Anita Stansfield: Speed limits, hazards on the freeway of life
Jason Olson, Deseret News archive
Most of the time I have the privilege of working at home, but sometimes I have to drive into the city for interviews, meetings or other events that get me out of this little world where I and my computer hang out together. I consider myself a careful driver, and I’m generally very relaxed when I drive. But I often find my thoughts wandering as I observe what’s going on around me while I cruise up and down I-15.
For anyone reading this who might not have already known, I must admit that I’m a Mormon. And I try to be a good one. Like most Mormons, I’m oozing with flaws and imperfections and just trying to get my visiting teaching done by the end of the month, but I take my religion as a member of The Church of Jesus Christ of Latter-day Saints very seriously. Living in a predominantly LDS community, I have to assume that the majority of people I encounter on the freeway have read the same Book of Mormon I’ve read, and probably the same Articles of Faith.
I always taught my children when they were fledgling drivers that if they wanted God to protect them while they were out on the road, they needed to keep the laws that have been put in place for a reason. If you’re speeding and being careless, can you also be praying that you’ll remain safe?
So, let me get this straight. We believe in obeying the laws of the land. Right? Then why do I feel like I’m often the only person out there trying to drive somewhere near the speed limit? With my cruise control set two or three miles over the posted speed, I try to get myself settled in a center lane where I won’t get in anybody’s way. And other cars just move past me over and over. I never drive anywhere without someone getting right behind me, making it clear that they feel great impatience over my impeding their desire to get somewhere in a hurry.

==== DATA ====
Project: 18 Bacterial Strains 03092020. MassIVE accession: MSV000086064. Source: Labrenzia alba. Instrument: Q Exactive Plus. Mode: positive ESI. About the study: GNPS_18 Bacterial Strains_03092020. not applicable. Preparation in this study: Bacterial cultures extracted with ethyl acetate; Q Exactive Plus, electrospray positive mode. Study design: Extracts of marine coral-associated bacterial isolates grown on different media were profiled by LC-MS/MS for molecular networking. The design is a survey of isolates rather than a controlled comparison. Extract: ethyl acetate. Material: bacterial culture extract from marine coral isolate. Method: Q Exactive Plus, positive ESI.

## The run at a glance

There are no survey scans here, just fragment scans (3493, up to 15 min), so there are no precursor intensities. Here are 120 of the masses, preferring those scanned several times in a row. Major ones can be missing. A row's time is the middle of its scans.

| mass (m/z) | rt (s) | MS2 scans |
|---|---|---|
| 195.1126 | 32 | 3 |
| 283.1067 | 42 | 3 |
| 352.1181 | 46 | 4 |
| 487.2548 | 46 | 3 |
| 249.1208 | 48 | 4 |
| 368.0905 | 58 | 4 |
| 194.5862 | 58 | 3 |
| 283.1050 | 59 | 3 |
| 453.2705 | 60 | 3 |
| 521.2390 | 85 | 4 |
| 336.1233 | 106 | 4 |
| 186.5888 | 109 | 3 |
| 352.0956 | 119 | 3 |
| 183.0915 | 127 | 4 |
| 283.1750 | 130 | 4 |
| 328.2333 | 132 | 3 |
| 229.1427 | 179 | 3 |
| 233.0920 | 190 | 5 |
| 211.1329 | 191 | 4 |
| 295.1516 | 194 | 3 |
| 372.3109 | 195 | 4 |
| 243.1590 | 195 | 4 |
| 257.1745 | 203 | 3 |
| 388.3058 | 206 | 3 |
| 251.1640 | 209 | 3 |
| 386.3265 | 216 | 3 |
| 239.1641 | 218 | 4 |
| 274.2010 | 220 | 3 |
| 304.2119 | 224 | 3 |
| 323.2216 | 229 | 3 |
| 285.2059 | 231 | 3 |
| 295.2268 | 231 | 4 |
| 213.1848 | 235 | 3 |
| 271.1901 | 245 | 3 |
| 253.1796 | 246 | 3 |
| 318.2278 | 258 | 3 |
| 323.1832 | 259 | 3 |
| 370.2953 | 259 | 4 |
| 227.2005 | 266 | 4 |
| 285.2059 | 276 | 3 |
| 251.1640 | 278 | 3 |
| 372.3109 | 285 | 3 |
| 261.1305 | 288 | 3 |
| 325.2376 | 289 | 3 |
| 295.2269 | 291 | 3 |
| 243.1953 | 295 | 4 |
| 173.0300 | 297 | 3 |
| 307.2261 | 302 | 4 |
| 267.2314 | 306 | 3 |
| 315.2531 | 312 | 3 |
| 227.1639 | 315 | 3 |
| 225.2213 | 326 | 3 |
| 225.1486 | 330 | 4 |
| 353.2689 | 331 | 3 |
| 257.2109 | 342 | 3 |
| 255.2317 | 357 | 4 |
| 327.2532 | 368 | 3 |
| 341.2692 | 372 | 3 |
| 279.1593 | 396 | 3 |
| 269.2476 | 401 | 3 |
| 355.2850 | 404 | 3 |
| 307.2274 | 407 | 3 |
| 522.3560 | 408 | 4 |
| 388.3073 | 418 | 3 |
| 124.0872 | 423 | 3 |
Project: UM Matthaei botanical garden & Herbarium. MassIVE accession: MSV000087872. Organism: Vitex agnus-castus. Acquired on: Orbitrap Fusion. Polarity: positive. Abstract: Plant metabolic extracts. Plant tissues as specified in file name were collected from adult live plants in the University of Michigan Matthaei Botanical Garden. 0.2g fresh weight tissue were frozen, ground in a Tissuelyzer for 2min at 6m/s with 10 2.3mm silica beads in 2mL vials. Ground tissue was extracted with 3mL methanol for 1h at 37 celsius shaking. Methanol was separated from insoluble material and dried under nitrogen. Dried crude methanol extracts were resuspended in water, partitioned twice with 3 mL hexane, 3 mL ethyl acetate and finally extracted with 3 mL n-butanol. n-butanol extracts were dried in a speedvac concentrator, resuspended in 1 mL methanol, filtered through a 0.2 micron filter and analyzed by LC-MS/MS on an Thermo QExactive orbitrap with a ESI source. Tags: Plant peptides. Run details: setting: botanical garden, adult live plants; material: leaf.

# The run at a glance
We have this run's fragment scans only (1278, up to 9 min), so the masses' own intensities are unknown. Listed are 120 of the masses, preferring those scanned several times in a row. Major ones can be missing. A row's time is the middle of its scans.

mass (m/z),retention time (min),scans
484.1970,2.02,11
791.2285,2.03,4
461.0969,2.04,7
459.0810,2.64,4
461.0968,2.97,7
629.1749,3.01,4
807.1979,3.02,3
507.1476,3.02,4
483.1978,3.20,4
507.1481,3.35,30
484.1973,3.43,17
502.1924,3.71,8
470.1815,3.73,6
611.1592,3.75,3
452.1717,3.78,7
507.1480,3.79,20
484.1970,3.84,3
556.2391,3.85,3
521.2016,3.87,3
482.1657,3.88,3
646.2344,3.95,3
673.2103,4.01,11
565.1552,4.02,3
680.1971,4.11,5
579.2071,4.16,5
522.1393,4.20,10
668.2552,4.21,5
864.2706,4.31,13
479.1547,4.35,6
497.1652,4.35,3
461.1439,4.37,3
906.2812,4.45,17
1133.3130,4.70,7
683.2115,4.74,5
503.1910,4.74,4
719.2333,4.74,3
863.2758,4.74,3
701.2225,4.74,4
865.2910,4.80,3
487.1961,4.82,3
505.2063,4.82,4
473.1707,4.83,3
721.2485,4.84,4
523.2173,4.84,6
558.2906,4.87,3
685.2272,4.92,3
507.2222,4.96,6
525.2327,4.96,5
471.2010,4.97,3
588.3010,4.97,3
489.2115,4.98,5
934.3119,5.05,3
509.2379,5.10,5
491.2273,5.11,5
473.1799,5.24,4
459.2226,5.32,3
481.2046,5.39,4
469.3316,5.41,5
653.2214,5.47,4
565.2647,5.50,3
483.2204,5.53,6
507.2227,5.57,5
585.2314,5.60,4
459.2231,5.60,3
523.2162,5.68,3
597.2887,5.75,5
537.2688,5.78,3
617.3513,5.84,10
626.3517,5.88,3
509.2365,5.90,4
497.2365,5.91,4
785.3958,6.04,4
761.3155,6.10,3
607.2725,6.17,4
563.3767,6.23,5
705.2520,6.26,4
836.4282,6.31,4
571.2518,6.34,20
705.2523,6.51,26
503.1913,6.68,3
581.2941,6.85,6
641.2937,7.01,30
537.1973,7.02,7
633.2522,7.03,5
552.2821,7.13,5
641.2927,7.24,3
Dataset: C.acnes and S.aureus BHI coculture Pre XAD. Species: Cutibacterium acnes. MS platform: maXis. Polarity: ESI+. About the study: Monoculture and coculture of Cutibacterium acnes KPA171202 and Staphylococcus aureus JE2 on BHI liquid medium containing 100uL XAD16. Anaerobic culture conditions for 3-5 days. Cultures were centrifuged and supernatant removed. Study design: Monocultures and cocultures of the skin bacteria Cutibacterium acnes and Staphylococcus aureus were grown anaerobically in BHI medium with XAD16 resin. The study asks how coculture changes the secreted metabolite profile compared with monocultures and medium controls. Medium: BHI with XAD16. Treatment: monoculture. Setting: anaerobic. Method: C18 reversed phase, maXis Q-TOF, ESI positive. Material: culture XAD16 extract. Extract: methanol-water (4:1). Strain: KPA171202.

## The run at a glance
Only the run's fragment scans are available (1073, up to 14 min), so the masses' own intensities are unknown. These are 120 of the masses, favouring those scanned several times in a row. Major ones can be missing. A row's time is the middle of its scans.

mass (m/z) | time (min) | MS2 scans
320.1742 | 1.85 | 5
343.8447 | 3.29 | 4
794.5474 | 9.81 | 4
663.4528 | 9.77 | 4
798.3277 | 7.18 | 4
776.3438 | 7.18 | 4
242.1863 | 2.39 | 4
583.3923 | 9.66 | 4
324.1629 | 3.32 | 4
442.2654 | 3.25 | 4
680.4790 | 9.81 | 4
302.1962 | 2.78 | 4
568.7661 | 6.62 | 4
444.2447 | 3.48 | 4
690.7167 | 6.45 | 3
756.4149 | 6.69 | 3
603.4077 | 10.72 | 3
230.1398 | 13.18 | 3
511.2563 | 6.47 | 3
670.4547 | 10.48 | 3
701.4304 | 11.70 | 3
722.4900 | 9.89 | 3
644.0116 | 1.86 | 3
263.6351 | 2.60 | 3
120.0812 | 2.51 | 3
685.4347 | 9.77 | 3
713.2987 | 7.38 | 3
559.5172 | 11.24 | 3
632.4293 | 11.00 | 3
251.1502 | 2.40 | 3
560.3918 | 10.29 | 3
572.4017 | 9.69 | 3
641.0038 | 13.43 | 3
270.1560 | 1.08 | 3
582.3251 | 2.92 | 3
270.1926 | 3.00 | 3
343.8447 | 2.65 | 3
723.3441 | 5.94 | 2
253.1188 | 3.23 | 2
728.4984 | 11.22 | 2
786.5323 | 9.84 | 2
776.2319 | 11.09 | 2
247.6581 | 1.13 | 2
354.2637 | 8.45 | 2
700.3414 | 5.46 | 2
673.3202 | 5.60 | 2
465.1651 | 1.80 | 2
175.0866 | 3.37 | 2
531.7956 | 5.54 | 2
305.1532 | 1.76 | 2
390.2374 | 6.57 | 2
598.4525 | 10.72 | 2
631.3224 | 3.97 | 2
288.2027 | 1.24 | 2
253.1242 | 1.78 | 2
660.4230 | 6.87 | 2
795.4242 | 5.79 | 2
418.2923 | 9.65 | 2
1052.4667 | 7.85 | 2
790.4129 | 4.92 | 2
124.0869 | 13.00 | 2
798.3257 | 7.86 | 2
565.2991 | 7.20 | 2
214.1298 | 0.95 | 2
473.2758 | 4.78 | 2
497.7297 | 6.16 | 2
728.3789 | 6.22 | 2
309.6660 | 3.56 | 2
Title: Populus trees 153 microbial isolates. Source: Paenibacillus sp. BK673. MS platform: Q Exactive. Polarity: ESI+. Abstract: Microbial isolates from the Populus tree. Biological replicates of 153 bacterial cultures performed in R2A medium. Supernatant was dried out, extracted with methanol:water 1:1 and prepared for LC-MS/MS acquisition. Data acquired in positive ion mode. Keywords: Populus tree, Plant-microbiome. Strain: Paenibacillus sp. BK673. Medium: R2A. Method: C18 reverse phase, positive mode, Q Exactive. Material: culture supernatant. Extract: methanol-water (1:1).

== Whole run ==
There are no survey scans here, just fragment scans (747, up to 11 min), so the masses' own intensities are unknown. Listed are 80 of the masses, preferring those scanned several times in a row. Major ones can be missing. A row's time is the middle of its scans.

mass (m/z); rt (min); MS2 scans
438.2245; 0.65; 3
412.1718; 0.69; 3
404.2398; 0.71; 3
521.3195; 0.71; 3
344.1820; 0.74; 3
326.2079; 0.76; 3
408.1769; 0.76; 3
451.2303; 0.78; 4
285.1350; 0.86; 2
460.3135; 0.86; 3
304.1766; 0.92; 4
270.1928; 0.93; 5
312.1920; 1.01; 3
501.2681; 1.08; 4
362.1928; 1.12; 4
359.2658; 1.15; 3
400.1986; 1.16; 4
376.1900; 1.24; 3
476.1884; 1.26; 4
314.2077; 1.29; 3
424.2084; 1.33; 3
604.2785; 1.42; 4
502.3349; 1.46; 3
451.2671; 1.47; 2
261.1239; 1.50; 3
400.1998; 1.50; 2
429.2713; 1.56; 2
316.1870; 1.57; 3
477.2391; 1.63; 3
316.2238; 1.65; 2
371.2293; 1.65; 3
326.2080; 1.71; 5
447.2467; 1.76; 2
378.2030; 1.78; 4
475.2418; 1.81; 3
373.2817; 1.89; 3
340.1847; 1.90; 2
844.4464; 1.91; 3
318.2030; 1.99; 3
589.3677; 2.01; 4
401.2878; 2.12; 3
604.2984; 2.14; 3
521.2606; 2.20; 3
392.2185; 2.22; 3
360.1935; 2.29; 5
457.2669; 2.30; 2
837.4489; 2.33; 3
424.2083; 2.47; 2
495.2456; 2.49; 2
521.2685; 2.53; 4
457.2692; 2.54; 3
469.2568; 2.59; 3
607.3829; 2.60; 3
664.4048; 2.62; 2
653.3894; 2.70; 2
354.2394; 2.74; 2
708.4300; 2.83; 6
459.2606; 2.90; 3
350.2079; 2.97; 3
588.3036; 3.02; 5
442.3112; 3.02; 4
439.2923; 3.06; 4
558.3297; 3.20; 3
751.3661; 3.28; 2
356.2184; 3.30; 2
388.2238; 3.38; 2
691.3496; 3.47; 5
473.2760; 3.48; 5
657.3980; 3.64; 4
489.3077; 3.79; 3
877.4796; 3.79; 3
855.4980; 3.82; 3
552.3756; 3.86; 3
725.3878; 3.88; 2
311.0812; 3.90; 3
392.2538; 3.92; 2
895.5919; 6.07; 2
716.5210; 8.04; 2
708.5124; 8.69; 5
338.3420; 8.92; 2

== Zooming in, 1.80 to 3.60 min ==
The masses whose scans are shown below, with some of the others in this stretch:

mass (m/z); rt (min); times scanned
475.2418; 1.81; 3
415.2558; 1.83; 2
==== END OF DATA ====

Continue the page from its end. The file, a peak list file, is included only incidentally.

Where’s everybody going that’s so important? That’s what I want to know. I wonder how many of these vehicles are carrying women in labor or a bleeding child who urgently needs stitches. Either that, or those lunch dates and appointments must be awfully important — so much so that leaving home a few minutes earlier couldn’t possibly have been managed.
The thing that really gets to me are when the speed limit is posted in flashing lights with signs that proclaim fines will be double for speeding in construction zones. Do you think it’s possible that those signs are meant to be a warning and a protection more than an inconvenience that keeps you from making up the time you lost by lingering too long over your Cheerios that morning? Where have I heard that concept? General conference, perhaps.
It seems like no matter which direction I go in order to get anywhere that matters, there’s always at least one section of road under construction. Something gets finished, and they start tearing up something else. Or sometimes they really offer drivers an adventure by having the detour route under construction so that you can do a detour within a detour. The bumpy roads, narrowed lanes and flagmen that make us stop and wait for traffic to flow the other direction can be annoying, especially when it’s a route you have to take regularly. But the reality is that we are always under construction.
Roads need improvement procedures to accommodate growing traffic flow, or to keep them smooth and free from the assaults of weather and wear and tear. People don’t improve if they don’t regularly assess the damages of life’s challenges and the normal wear and tear of just getting from week to week. I see road construction like going to the dentist. While it’s happening, it’s generally very unpleasant, but once it’s done, you’re very glad the problem has been fixed.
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